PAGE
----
PFLP urges Fatah to talk with Hamas

Group says Annapolis meeting aimed at fueling internal Palestinian turmoil and ending resistance.

ziyad nakhaleh 224 88 (photo credit: )
ziyad nakhaleh 224 88
(photo credit: )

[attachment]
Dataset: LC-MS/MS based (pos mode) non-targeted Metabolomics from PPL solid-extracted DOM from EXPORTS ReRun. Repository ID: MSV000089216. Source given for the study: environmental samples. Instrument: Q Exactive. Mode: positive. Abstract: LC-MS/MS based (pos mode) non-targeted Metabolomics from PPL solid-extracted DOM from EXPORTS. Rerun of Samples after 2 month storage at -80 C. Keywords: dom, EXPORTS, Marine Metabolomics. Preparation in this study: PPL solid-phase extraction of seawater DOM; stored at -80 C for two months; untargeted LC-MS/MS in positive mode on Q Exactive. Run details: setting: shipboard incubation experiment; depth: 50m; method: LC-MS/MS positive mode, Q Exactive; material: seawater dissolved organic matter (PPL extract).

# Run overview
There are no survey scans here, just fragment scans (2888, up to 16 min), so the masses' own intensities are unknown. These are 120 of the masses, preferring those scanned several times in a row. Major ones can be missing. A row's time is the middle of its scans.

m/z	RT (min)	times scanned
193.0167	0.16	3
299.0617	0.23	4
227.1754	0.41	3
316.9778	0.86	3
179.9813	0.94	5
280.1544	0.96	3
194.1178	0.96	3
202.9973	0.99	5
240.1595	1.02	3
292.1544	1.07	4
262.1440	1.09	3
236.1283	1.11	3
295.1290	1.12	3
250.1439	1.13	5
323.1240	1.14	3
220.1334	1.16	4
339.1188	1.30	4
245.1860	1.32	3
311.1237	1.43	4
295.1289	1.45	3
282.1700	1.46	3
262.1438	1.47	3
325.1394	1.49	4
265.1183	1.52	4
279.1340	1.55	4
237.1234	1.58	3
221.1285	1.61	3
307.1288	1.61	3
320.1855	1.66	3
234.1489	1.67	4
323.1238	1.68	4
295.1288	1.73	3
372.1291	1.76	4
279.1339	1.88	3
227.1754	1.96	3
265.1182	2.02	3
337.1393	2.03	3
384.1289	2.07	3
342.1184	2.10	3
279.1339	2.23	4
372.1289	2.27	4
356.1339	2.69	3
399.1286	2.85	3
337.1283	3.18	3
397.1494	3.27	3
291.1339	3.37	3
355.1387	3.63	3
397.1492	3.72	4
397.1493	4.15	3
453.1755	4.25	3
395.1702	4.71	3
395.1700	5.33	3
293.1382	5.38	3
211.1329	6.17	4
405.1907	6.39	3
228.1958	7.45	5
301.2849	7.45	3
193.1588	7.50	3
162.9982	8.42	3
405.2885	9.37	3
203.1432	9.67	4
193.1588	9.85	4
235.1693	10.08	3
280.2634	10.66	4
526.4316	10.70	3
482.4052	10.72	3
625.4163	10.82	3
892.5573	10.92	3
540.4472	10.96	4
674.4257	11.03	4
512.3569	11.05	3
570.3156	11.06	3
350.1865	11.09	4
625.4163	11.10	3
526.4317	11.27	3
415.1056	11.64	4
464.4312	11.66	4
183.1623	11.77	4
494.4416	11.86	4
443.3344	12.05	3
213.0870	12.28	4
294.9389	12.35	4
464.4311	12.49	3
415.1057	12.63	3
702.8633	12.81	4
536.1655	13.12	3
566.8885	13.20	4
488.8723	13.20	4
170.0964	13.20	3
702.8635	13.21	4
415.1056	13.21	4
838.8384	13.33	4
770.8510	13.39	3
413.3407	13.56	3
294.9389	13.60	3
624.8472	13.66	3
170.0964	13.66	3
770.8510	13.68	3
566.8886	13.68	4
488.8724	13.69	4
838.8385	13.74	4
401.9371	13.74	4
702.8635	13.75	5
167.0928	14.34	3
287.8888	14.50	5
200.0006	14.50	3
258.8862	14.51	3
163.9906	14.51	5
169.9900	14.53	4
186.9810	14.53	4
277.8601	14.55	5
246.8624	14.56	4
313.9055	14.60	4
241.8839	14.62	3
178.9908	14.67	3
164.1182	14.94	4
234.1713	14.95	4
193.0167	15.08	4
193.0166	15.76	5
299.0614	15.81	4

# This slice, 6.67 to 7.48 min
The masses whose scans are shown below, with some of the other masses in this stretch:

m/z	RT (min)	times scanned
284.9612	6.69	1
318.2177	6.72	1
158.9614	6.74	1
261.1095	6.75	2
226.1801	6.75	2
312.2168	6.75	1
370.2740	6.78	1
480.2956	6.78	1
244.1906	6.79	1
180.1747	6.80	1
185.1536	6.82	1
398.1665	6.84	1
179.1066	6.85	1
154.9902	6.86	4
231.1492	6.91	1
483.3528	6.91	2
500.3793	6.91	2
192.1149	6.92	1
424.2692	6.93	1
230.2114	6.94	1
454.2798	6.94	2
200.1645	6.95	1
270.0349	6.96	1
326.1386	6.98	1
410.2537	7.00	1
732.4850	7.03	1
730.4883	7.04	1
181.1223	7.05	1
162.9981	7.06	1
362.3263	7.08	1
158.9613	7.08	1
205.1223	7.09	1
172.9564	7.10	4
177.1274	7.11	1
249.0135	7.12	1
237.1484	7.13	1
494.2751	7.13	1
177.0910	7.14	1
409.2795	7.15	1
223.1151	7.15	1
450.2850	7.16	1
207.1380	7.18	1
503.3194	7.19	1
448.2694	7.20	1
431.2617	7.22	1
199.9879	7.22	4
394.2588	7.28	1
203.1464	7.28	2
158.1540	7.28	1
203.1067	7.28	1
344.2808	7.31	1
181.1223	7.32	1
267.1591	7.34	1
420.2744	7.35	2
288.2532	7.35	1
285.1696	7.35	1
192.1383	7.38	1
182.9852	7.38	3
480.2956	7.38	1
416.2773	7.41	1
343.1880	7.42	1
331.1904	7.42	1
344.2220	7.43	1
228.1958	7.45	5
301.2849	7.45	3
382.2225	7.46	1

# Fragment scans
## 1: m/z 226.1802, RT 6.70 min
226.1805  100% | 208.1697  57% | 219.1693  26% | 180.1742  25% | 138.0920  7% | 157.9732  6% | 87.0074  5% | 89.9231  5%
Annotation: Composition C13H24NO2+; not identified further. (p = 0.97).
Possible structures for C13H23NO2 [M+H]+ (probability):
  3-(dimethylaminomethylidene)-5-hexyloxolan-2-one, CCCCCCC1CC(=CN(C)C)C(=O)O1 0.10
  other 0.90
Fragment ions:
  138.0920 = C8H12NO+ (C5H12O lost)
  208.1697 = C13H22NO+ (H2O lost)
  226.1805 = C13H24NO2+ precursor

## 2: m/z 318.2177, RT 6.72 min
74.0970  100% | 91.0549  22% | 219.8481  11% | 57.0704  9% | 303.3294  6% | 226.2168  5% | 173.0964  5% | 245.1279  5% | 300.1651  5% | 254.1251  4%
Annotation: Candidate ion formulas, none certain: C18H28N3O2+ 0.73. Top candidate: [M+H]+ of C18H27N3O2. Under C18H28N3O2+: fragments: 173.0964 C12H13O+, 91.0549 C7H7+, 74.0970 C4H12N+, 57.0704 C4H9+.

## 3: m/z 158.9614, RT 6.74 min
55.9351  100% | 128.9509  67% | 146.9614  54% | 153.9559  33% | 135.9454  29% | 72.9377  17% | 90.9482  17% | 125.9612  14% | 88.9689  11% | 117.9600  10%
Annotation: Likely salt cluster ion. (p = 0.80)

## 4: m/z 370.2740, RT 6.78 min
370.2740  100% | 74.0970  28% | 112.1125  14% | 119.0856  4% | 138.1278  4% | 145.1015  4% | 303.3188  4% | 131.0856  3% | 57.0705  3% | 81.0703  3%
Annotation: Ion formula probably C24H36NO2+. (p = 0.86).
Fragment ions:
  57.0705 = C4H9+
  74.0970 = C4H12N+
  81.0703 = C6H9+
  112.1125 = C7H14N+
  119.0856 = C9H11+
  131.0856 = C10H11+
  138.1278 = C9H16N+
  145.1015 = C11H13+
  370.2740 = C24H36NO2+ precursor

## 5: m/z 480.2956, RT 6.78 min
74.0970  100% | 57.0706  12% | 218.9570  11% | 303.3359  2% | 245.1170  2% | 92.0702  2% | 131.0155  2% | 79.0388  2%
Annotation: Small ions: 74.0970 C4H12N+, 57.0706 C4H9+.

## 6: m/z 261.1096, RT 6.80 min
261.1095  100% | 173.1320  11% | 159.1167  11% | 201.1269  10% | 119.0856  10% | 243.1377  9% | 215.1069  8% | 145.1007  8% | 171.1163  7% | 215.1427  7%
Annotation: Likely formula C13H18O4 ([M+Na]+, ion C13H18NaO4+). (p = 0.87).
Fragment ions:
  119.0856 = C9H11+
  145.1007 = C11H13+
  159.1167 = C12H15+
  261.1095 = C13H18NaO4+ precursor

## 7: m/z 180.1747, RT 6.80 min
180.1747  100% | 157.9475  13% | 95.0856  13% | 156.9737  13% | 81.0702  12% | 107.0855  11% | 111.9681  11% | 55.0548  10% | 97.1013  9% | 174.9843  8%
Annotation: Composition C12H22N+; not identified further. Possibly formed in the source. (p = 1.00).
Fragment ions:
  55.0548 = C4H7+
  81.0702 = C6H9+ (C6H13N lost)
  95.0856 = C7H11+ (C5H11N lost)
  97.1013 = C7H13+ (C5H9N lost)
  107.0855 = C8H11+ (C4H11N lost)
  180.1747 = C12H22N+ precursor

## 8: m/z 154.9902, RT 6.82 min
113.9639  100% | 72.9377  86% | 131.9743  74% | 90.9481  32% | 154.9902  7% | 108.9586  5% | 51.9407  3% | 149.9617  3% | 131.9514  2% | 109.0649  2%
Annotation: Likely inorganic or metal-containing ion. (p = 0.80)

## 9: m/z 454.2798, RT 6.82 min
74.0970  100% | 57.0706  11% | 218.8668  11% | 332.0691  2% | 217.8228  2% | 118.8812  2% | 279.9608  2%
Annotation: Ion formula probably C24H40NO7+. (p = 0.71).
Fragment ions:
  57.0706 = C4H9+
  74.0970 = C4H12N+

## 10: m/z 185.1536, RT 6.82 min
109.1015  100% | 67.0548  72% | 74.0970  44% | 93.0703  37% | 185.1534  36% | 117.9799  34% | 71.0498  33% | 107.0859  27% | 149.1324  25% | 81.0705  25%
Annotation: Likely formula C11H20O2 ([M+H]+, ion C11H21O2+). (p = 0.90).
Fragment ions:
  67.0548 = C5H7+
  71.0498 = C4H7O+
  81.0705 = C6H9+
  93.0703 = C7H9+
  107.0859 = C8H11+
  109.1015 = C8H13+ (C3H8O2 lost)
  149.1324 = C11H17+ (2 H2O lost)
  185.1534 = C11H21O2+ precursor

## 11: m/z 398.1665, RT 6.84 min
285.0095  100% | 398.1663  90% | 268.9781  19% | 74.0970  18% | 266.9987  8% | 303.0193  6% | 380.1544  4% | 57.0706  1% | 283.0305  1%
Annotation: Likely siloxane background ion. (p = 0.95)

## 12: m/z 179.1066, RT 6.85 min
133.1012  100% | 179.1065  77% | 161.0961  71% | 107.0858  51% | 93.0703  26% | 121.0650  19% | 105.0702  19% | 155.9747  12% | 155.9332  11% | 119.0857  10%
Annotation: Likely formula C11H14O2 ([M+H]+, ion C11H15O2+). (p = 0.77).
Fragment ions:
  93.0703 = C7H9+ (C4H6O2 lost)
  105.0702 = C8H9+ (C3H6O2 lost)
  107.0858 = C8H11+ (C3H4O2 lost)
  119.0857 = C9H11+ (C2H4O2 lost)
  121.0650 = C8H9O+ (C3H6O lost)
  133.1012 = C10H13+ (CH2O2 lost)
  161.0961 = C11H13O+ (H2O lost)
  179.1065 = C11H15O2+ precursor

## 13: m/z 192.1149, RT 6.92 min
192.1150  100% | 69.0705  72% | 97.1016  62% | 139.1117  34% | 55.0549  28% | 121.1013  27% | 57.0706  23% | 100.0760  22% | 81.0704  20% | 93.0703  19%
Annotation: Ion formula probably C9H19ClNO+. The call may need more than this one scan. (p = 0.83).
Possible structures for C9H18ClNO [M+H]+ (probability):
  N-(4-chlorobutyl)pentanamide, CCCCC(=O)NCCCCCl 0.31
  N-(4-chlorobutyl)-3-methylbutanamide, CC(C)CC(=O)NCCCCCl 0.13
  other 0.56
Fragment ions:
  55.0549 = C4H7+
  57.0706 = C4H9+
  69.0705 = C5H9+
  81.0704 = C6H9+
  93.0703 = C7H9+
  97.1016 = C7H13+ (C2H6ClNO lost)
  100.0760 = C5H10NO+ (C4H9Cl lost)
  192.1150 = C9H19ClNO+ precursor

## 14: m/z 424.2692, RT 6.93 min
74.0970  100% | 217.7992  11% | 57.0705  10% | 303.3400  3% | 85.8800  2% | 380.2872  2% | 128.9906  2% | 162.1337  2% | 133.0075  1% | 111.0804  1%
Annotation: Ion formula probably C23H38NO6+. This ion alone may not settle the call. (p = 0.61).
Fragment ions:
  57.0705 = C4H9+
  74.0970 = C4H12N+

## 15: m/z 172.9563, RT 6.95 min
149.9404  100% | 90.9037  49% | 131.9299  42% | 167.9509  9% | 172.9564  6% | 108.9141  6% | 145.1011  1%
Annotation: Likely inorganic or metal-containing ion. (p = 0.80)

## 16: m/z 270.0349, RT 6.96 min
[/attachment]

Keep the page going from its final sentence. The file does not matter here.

A senior official of a radical Palestinian faction called on Fatah on Friday to begin a dialogue with Hamas to overcome their political differences. The two main Palestinian groups have been locked in a standoff ever since Hamas seized control of the Gaza Strip by force in June, leaving Fatah to rule over the West Bank. "We call on our brothers in Fatah to embark on a national dialogue to close ranks," Maher Taher, the representative of the Popular Front for the Liberation of Palestine in Damascus, said during a speech marking the 40th anniversary of the group's formation. "The matter doesn't deserve all this conflict over a partitioned authority that is shackled with all kinds of Zionist conditions," Taher added. Hamas has called for negotiations with Fatah, but Palestinian Authority President Mahmoud Abbas has refused, saying he will begin talks only after the rival group relinquishes control of Gaza. Hamas and other radical Palestinian groups, like PFLP, have criticized Abbas for holding talks with the Israelis, especially after he participated in a US-sponsored Middle East peace conference last month in Annapolis, Maryland. The meeting relaunched Israeli-Palestinian peace negotiations and was attended by most Arab nations, including leading players Egypt, Saudi Arabia and Syria. Hamas was not invited to the gathering. Taher said the Annapolis meeting was aimed at fueling internal Palestinian turmoil and ending their resistance. "We adhere fast to our weapons ... all calls to end resistance would be doomed to failure, he said. The rally where Taher spoke was held at the al-Yarmouk refugee camp near Damascus and was attended by some 800 people in a giant tent decorated with Palestinian flags and banners. "The unity of the Palestinians is the only guarantee for the supreme national rights of the Palestinian people," read one banner. "The Annapolis meeting is a step for division, liquidation and normalization (of relations with Israel)," said another. The gathering was attended by representatives from several other Damascus-based radical Palestinian factions. Ziyad Nakhaleh, the assistant secretary general of the Islamic Jihad Movement, also urged Palestinian factions to close ranks and to "go out of the current crisis."